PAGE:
Mercy used to get up before dawn and walk 25 miles to reach her primary school located in the Mkushi District, Central Province, Zambia. Her arduous trek through the bush meant crossing the Lunsemfwa River three times and risking encounters with a local gang. Once at school, she relied on friends and distant relatives for a place to stay, putting her at further risk for violence and sexual exploitation.
Mercy’s chances of staying in school were slim until she learned of a new scholarship program. Launched in 2012, the USAID Time to Learn project has provided scholarships to 9,000 students, including Mercy.
The scholarship covers uniforms, PTA fees, personal effects, school project levies to support improved academic instruction, and boarding fees, which means students such as Mercy can find safe lodging. Students also receive counseling, guidance, and support to help them stay in school and make healthy choices, including information about HIV/AIDS prevention.
“When [I learned] I would be one of the beneficiaries,” Mercy says, “I was able to sleep peacefully.”
By 2015, Time to Learn aims to provide 48,000 scholarships to Zambian orphaned and vulnerable girls and boys, enabling them to complete a grade 12 education. Funded by USAID and directed by EDC, Time to Learn works with the Ministry of Education, Science, Vocational Training and Early Education to support schools throughout the country. EDC partners with the Forum for African Women Educationalists in Zambia and the Campaign for Female Education to bring the program to schools like Mercy’s.
Lighting the way to learning
The Time to Learn scholarship program has produced significant benefits—helping students who are struggling within the existing Zambian education system to stay in school and learn.
Damascus tried to get an education, but his parents could barely afford food for the family. He dropped in and out of school, repeating grade 10. Determined to succeed, Damascus took on odd jobs around his school to raise money. Like Mercy, his village was many tens of miles from school, and he couldn’t go home to see his family often.
In spite of it all, Damascus was a good student, and head teacher Titus Hara, of the Mwavi Boarding High School in Luangwa District, Lusaka Province, noticed his efforts. Hara recommended Damascus for a Time to Learn scholarship so he could afford to stay in school.
Mwavi is not on the power grid, so Damascus studies with a paraffin lamp and candles. “Books became my bedmates,” he says. Academically, he is at the top of his class, and he hopes to attend the Zambia University of Natural Sciences.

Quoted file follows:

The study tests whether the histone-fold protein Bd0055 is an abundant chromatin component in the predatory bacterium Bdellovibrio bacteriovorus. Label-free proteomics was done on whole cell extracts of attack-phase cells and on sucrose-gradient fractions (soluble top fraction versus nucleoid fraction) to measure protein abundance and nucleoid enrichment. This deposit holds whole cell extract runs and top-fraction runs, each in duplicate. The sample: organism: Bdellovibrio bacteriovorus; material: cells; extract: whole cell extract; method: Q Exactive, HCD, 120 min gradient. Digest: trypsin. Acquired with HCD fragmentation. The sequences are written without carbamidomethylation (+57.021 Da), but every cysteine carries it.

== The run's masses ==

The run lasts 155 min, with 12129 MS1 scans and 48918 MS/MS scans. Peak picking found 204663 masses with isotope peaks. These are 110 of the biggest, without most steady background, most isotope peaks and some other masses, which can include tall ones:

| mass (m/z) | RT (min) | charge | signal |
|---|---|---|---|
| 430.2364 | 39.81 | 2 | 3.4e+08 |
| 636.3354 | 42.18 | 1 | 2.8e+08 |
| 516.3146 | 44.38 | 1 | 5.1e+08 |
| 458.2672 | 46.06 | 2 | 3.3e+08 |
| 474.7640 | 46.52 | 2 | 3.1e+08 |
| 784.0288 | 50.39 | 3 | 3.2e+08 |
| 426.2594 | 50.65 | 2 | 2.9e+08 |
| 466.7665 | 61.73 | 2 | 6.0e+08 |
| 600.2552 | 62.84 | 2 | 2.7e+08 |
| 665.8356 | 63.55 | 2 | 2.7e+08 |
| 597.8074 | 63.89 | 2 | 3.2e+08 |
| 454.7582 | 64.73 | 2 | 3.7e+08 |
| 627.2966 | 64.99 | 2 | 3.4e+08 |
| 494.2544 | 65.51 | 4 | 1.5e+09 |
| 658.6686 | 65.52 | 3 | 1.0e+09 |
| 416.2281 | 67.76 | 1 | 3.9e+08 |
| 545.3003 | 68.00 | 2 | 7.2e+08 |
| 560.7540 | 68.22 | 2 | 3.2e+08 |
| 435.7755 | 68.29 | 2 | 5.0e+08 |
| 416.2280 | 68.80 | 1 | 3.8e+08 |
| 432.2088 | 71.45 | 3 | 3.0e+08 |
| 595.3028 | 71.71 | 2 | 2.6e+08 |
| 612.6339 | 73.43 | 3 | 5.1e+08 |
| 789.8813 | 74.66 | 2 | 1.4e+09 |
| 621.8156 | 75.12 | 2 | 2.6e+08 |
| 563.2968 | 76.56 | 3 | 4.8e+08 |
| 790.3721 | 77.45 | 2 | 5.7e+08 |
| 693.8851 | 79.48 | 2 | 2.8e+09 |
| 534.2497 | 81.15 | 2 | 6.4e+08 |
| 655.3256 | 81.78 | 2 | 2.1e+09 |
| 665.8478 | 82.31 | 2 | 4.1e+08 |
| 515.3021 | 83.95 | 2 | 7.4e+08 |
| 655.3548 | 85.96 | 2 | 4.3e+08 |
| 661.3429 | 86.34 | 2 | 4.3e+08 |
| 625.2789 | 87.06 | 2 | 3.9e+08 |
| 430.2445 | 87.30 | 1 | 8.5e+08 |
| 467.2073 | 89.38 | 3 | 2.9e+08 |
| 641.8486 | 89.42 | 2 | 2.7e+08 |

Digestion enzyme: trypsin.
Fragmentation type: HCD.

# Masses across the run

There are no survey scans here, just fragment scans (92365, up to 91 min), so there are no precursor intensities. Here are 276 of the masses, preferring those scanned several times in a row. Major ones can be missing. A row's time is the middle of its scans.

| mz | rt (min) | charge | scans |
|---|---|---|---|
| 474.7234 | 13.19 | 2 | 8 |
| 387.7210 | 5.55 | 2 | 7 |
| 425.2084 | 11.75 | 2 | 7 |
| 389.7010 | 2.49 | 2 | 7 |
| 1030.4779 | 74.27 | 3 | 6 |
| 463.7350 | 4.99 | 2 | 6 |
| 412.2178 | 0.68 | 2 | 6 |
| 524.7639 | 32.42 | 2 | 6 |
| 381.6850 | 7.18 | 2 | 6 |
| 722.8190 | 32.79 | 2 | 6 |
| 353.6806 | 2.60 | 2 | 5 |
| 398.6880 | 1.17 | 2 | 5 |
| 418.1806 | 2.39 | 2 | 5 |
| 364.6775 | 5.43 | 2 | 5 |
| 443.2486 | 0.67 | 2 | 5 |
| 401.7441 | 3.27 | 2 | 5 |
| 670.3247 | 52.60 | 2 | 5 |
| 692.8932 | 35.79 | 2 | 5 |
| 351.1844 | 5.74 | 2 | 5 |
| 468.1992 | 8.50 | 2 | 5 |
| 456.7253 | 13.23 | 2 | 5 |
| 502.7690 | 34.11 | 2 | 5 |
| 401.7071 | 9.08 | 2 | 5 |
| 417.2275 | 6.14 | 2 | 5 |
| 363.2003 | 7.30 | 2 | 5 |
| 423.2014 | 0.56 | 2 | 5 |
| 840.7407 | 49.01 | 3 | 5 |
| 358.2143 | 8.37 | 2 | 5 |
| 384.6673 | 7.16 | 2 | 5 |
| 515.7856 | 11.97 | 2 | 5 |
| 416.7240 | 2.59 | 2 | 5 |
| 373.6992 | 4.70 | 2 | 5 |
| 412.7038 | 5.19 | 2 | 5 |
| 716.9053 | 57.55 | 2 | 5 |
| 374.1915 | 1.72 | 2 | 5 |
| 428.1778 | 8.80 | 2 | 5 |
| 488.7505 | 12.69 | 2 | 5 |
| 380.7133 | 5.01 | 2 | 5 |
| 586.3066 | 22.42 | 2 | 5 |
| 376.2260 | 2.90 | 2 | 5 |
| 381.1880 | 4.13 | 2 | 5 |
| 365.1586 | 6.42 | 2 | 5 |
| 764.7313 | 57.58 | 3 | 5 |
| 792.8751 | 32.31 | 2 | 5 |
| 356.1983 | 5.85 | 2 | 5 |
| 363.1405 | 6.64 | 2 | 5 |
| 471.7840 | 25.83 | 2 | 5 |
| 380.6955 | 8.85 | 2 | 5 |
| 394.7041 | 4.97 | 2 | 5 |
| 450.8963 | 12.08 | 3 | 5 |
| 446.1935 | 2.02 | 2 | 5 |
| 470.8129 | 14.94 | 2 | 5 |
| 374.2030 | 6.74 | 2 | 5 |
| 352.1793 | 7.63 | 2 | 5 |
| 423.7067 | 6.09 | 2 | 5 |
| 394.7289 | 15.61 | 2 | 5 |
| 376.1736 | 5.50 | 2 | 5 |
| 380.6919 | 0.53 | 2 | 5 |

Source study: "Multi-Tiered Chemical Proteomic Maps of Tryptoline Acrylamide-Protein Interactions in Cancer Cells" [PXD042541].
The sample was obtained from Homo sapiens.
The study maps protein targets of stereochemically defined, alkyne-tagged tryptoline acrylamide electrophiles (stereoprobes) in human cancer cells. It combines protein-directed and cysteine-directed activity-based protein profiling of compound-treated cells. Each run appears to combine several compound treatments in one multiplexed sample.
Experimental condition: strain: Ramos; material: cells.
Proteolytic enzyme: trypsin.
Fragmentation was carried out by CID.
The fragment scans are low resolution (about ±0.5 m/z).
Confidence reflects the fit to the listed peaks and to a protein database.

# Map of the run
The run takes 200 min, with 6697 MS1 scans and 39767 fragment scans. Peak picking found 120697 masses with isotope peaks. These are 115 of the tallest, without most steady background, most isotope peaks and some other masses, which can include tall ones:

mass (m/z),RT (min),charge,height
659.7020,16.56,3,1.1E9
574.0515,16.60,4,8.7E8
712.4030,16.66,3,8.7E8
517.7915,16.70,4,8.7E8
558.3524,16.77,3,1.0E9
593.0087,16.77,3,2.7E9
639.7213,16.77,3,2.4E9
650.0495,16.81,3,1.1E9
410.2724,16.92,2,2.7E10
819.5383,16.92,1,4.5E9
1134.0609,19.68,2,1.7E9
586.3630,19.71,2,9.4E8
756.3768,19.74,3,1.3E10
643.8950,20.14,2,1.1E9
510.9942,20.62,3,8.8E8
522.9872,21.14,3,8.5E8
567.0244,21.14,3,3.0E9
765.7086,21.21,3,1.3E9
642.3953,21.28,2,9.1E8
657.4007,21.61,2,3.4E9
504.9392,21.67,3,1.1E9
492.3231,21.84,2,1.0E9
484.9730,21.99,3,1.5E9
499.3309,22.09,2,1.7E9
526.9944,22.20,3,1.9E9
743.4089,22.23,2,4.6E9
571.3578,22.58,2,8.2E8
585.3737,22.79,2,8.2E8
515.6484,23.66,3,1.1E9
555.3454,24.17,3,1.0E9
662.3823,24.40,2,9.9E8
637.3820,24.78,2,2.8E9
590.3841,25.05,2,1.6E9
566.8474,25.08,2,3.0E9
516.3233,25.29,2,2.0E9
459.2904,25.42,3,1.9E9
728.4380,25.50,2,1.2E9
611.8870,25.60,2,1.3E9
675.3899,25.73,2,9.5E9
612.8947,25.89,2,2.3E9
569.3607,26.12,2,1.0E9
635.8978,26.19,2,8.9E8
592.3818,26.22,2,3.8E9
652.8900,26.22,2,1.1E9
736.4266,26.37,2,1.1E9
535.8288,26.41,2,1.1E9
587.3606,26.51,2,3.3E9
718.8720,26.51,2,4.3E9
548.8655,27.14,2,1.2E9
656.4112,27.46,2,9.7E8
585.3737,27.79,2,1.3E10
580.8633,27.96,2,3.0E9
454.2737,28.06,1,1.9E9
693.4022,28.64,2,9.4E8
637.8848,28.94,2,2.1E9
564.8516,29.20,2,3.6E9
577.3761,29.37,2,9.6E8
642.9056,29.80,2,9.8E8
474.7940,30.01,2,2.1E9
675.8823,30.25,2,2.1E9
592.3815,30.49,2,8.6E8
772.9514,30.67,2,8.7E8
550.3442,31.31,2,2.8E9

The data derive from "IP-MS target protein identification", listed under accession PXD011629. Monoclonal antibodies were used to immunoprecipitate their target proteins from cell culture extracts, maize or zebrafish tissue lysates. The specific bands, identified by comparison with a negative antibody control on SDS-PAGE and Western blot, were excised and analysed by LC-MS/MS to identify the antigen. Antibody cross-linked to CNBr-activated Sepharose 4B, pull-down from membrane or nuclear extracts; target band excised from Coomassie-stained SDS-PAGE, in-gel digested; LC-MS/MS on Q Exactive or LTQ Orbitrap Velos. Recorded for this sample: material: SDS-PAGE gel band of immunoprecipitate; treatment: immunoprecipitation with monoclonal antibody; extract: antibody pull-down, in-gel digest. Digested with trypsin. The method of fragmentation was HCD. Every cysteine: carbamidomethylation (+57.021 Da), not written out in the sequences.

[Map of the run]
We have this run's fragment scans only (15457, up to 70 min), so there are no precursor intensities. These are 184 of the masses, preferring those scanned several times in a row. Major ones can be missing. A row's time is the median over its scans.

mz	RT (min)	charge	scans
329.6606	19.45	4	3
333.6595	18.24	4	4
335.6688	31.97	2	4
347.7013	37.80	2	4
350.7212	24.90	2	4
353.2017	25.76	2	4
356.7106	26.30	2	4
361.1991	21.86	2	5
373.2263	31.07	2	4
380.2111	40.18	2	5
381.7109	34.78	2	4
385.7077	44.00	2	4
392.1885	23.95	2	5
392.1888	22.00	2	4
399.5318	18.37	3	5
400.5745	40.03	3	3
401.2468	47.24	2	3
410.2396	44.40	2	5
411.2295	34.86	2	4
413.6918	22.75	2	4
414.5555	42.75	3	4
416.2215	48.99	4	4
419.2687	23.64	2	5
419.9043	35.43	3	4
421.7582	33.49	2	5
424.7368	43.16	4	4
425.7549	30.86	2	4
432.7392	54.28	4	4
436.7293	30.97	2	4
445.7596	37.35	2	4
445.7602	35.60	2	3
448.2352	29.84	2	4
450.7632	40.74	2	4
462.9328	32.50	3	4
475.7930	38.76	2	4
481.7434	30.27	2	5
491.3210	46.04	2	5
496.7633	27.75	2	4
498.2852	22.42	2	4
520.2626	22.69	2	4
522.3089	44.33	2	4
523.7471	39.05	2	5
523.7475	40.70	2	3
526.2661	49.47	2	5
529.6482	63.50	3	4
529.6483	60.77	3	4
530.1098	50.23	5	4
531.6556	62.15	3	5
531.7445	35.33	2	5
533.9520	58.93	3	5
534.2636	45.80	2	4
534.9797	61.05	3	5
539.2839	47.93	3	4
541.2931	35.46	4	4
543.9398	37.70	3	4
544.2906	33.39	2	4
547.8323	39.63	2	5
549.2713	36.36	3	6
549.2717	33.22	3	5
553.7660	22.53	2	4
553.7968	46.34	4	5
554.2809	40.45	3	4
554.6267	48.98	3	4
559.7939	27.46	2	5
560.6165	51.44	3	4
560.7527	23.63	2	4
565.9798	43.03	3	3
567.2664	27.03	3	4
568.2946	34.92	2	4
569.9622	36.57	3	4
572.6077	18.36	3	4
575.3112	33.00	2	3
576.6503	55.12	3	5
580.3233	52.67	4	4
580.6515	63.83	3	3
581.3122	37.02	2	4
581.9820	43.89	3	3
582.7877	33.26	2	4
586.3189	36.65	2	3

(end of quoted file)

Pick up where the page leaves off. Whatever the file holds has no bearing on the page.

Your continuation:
Going the extra mile
Mercy’s and Damascus’ stories of walking many treacherous miles to school aren’t unique. Some rural communities start their own schools to avoid sending their children out on foot into the unknown.
EDC’s Patrick Fayaud explains. “Children in remote communities can’t access government or public schools that are 20 or 30 kilometers away. So parents and other volunteers start their own schools.”
But community schools have challenges. Teachers may lack formal training, are either paid little or not at all, and often don’t remain in their positions for very long. Student attendance and performance are low.
The Time to Learn project is working with the Zambian government to institutionalize support for community schools within the Ministry of Education, which will enhance learning opportunities and increase school effectiveness. With project support, the Zambia Ministry of Education has developed a new literacy curriculum and is training community school teachers to improve literacy instruction. Time to Learn also provides learning and teaching materials to schools, and helps school management committees mobilize parents around education, particularly reading.
“Our challenges are many,” Fayaud says. “We work with the most deprived schools and with unqualified teachers, but the Ministry of Education has made both improvement of reading performance and enhancement of community schools two of their priorities, and they have integrated Time to Learn into their plans and activities.”
For Damascus and Mercy, the journey to receive an education is not easy. But they are lighting the way for other Zambian youth to follow.
Originally published on January 31, 2014